The 7 pillars of mindfulness #4 Trust
The 7 pillars of mindfulness – #4 Trust
„Faith is an oasis in the heart which will never be reached by the caravan of thinking.“ – Khalil Gibran
Trust is learned behavior
Trust is the subjective certainty, that one can rely on someone, on ourselves (self-confidence), or on something. Trust is likewise the faith in a presumed reliability, ability and / or virtue. Trust is a voluntary advance on account of assumed and expected attitudes and behaviors. We are influenced in our trust by our internalized experiences and values. Trust is learned behavior and trust is a decision!
On the one hand, the so-called “basic trust” is one of the pillars of self-esteem. We learn it during early childhood in the unconditionally accepting reflection of our primary caregivers. We learn that people treat us with benevolence. And if we learned early on, that we can repeat success, based on our ability and that the majority of people reward trust, we will remain trusting later.
Anyone who trusts willingly and confidently, assumes that things will develop as promised or hoped for. Whether that actually happens, is of course another matter. This try-and-error-process creates an inner knowledge, an inner instance with its own individual voice. If we are convinced, that we do not have to meet any media-compatible ideal or unreflected demands from outside, we can develop trust in ourselves. This self-confidence is necessary, if we want to achieve a change in our behavior. We have to trust that we can handle the change in the first place, and we have to be convinced, that the change will be profitable for us. (Assessing a risk associated with behavior has the least to do with successful change.) Why is that? Have you ever been annoyed by children, partners, friends or colleagues behaving unreasonably, against better knowledge, e.g. B. regarding spending pocket money or smoking behavior? Habits, like trust, create a sense of stability. They are rooted in internalised values from caregivers to whom we are committed, and they are woven into our identity. If we change our behavior we have to give up a lot. First, we question habits, that have an advantage for us, that is why they became habits in the first place. We forego this known benefit in favor of another, just envisioned benefit, at the price of the effort of change itself. Secondly, we have to do without the part of our identity, that corresponds to old habits. And third, we have to forego certain sides of our loyalty that are linked to the values which support our old habits derive. This is the biggest obstacle because disloyalty to parents, family members and other caregivers creates the fear of losing their confirmation as a source of our self-worth. Hence, unless we gain a significant benefit from a new behavior, we are unlikely to make any change at all. None of this has anything to do with “reason”, everything has to do with trust and fear of loss. It is therefore rather surprising if people let themselves be successfully determined by reason to change their behavior. Confidence in the well-known behavior patterns emotionally weighs much more, and it is often not conscious.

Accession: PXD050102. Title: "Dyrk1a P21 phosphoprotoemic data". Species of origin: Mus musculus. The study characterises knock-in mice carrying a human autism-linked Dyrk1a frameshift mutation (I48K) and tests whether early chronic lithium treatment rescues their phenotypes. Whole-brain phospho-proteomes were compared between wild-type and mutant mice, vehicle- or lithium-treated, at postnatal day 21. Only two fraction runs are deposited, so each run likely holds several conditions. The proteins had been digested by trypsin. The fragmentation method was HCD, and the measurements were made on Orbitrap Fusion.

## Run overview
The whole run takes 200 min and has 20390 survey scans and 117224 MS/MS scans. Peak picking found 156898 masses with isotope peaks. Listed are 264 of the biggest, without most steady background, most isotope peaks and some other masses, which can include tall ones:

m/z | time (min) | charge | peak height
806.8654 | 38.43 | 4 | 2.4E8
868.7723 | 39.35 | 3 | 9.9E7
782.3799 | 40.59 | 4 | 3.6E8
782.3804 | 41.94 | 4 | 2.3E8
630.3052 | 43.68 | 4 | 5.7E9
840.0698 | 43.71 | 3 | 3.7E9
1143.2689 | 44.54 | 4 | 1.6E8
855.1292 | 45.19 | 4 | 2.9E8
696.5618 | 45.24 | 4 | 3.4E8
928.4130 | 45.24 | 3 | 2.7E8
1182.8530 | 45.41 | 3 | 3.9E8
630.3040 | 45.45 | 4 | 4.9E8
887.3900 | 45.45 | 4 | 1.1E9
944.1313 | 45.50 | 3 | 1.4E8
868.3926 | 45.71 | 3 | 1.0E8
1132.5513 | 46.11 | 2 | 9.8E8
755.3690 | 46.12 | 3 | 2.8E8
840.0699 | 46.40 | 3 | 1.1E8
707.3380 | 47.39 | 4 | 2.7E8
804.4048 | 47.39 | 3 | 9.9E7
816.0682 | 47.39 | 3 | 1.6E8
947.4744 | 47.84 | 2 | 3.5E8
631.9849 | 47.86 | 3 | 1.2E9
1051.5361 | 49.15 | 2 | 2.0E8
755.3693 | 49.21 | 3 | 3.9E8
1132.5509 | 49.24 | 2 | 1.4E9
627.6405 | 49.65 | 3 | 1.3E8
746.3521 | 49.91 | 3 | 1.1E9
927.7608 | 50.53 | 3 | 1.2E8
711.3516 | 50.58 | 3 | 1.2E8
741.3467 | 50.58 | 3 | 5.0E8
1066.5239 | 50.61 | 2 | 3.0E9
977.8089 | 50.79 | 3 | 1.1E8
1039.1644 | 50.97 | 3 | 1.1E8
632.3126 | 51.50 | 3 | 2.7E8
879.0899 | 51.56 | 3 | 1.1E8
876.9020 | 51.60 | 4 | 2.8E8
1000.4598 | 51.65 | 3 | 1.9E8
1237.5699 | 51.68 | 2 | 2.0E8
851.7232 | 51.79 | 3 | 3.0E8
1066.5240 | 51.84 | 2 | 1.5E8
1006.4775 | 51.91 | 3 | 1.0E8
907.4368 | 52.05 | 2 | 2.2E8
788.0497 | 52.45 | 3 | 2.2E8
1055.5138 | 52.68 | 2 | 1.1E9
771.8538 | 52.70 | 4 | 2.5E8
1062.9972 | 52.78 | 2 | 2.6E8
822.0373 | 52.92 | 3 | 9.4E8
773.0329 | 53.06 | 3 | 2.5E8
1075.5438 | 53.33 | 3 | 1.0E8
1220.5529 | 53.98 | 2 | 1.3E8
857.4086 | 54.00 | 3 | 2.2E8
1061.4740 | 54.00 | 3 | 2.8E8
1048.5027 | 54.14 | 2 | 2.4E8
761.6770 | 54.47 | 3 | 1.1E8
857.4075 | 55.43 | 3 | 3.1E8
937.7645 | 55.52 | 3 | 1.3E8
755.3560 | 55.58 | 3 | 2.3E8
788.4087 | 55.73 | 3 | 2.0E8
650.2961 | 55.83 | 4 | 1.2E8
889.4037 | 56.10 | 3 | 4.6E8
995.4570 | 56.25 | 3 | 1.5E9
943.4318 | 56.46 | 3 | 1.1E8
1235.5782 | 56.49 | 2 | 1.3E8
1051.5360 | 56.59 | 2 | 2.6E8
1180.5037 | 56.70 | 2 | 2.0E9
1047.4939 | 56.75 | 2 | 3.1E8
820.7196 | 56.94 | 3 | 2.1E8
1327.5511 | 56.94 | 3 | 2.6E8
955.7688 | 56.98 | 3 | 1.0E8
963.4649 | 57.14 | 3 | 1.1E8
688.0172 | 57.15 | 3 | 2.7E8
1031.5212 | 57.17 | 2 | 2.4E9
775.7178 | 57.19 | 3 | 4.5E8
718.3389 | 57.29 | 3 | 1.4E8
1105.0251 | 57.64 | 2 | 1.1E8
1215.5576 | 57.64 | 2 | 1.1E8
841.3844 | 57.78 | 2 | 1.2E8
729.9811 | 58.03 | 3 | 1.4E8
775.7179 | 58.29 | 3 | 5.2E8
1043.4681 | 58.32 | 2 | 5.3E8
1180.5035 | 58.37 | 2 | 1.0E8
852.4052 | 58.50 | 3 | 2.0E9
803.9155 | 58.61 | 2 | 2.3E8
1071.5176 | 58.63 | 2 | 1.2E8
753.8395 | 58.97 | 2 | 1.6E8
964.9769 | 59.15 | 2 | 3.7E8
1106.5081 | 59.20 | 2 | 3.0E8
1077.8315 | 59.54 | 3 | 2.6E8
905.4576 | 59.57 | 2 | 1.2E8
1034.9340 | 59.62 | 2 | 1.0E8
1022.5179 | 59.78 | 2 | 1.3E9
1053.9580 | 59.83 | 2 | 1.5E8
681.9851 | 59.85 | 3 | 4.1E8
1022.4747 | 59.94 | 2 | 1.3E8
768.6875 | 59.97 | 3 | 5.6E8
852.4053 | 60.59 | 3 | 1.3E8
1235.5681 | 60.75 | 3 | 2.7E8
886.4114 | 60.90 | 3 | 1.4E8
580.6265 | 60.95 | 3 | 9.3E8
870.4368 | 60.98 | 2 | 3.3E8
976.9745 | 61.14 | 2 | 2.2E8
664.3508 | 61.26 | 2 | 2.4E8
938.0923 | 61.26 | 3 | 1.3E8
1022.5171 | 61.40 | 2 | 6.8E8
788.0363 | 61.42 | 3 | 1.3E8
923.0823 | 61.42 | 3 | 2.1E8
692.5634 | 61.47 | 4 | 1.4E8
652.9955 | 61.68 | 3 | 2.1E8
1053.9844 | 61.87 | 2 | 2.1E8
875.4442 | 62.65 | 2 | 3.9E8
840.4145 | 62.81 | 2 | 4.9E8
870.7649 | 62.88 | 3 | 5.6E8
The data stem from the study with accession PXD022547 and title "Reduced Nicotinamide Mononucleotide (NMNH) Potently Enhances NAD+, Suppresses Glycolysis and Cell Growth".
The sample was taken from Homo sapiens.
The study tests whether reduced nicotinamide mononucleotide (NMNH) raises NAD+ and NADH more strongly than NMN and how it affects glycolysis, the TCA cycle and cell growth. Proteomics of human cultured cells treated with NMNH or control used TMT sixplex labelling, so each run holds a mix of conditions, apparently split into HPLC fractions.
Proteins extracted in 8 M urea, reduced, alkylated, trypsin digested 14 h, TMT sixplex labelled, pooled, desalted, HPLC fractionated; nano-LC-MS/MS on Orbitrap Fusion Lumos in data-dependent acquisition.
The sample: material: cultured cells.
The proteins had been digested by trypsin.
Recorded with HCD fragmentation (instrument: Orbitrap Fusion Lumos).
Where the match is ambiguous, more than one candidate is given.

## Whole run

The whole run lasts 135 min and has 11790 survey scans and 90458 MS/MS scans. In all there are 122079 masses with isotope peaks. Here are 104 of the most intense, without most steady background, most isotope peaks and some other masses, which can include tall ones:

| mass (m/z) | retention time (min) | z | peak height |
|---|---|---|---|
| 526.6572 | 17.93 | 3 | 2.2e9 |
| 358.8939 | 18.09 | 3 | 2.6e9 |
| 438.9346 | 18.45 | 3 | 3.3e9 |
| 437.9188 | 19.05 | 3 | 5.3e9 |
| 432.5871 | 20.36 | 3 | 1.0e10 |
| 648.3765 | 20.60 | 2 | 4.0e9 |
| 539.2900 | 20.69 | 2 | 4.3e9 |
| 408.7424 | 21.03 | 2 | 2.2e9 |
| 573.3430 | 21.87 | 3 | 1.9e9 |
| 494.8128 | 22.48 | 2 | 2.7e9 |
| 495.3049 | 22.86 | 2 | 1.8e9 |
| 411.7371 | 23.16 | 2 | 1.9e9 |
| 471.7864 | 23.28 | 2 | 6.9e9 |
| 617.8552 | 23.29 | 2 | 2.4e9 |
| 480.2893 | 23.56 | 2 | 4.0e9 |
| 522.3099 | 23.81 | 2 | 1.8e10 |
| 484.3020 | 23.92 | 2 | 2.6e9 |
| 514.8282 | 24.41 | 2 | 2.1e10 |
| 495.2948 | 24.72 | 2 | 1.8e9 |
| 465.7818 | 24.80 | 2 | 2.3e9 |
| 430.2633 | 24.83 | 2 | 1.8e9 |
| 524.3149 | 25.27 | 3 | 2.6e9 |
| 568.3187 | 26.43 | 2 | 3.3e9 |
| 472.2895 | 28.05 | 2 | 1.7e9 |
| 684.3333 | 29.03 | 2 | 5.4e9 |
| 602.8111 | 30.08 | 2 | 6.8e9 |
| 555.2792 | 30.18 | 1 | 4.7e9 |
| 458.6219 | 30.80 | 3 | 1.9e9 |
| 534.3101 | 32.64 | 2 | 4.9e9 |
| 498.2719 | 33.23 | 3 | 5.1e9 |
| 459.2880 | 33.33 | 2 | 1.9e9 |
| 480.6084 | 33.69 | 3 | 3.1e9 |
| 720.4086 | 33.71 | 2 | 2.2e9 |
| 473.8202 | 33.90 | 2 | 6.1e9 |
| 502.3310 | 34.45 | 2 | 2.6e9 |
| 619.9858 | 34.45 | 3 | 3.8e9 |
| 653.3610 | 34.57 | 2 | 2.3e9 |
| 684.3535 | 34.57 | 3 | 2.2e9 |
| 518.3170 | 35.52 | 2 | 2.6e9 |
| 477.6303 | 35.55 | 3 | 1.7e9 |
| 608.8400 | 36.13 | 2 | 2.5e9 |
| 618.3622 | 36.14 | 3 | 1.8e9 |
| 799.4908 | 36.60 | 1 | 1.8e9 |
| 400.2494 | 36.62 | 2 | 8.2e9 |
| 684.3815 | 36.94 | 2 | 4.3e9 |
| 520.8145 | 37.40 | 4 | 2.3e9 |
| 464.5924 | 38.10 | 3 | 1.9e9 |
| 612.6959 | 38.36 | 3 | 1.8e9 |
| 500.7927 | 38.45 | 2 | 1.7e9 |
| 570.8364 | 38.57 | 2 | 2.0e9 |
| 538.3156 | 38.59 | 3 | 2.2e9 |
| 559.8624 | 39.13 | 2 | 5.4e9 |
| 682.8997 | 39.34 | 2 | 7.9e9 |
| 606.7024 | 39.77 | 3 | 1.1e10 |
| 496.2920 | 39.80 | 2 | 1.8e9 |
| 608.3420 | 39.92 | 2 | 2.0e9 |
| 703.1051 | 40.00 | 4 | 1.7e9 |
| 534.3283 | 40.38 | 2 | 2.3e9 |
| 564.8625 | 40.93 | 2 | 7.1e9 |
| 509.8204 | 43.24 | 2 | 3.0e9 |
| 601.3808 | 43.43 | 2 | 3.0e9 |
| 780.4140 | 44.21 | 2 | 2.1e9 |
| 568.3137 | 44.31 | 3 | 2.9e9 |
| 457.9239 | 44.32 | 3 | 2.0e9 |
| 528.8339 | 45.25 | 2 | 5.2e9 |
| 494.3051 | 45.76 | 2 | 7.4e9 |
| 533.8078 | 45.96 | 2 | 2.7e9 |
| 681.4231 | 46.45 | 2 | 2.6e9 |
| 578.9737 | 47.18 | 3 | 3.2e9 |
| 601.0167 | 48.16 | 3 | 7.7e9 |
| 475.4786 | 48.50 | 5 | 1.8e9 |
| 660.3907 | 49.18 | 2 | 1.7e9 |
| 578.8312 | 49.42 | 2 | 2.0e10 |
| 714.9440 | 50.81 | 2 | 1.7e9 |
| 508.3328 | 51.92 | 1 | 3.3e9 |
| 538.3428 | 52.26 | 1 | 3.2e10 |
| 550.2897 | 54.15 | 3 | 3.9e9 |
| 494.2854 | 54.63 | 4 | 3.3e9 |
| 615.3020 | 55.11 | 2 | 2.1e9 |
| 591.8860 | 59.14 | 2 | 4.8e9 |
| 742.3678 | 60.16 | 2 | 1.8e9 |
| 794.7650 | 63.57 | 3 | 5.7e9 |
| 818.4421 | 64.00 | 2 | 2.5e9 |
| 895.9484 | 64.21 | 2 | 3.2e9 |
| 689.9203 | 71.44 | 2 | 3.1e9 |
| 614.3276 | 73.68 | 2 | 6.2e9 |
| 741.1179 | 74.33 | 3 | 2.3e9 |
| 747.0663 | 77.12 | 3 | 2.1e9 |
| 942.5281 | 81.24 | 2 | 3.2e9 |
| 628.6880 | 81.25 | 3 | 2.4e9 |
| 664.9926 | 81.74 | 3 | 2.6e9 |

The higher the IQ, the more trust.
This is the result of a study by Oxford University. Of course, this does not mean gullibility. Rather, the scientists suspect, that smart people are
better able to gauge others, and thus have more courage to trust. (It even seems to pay off financially! As early as 2009, Jeffrey Butler, Paola Giuliano and Luigi Guiso from the University of California at Los Angeles, who did research on trust, found that those who trust a lot earn up to 20 percent more, than people with consideravble Mistrust. However, this correlation has its limits. When the subjects were asked to rate their trust on a scale from 0 to 10 (= maximum value), the best earners were found at level 8. Those who were above that earned an average of 7 percent less.
Trust means confidence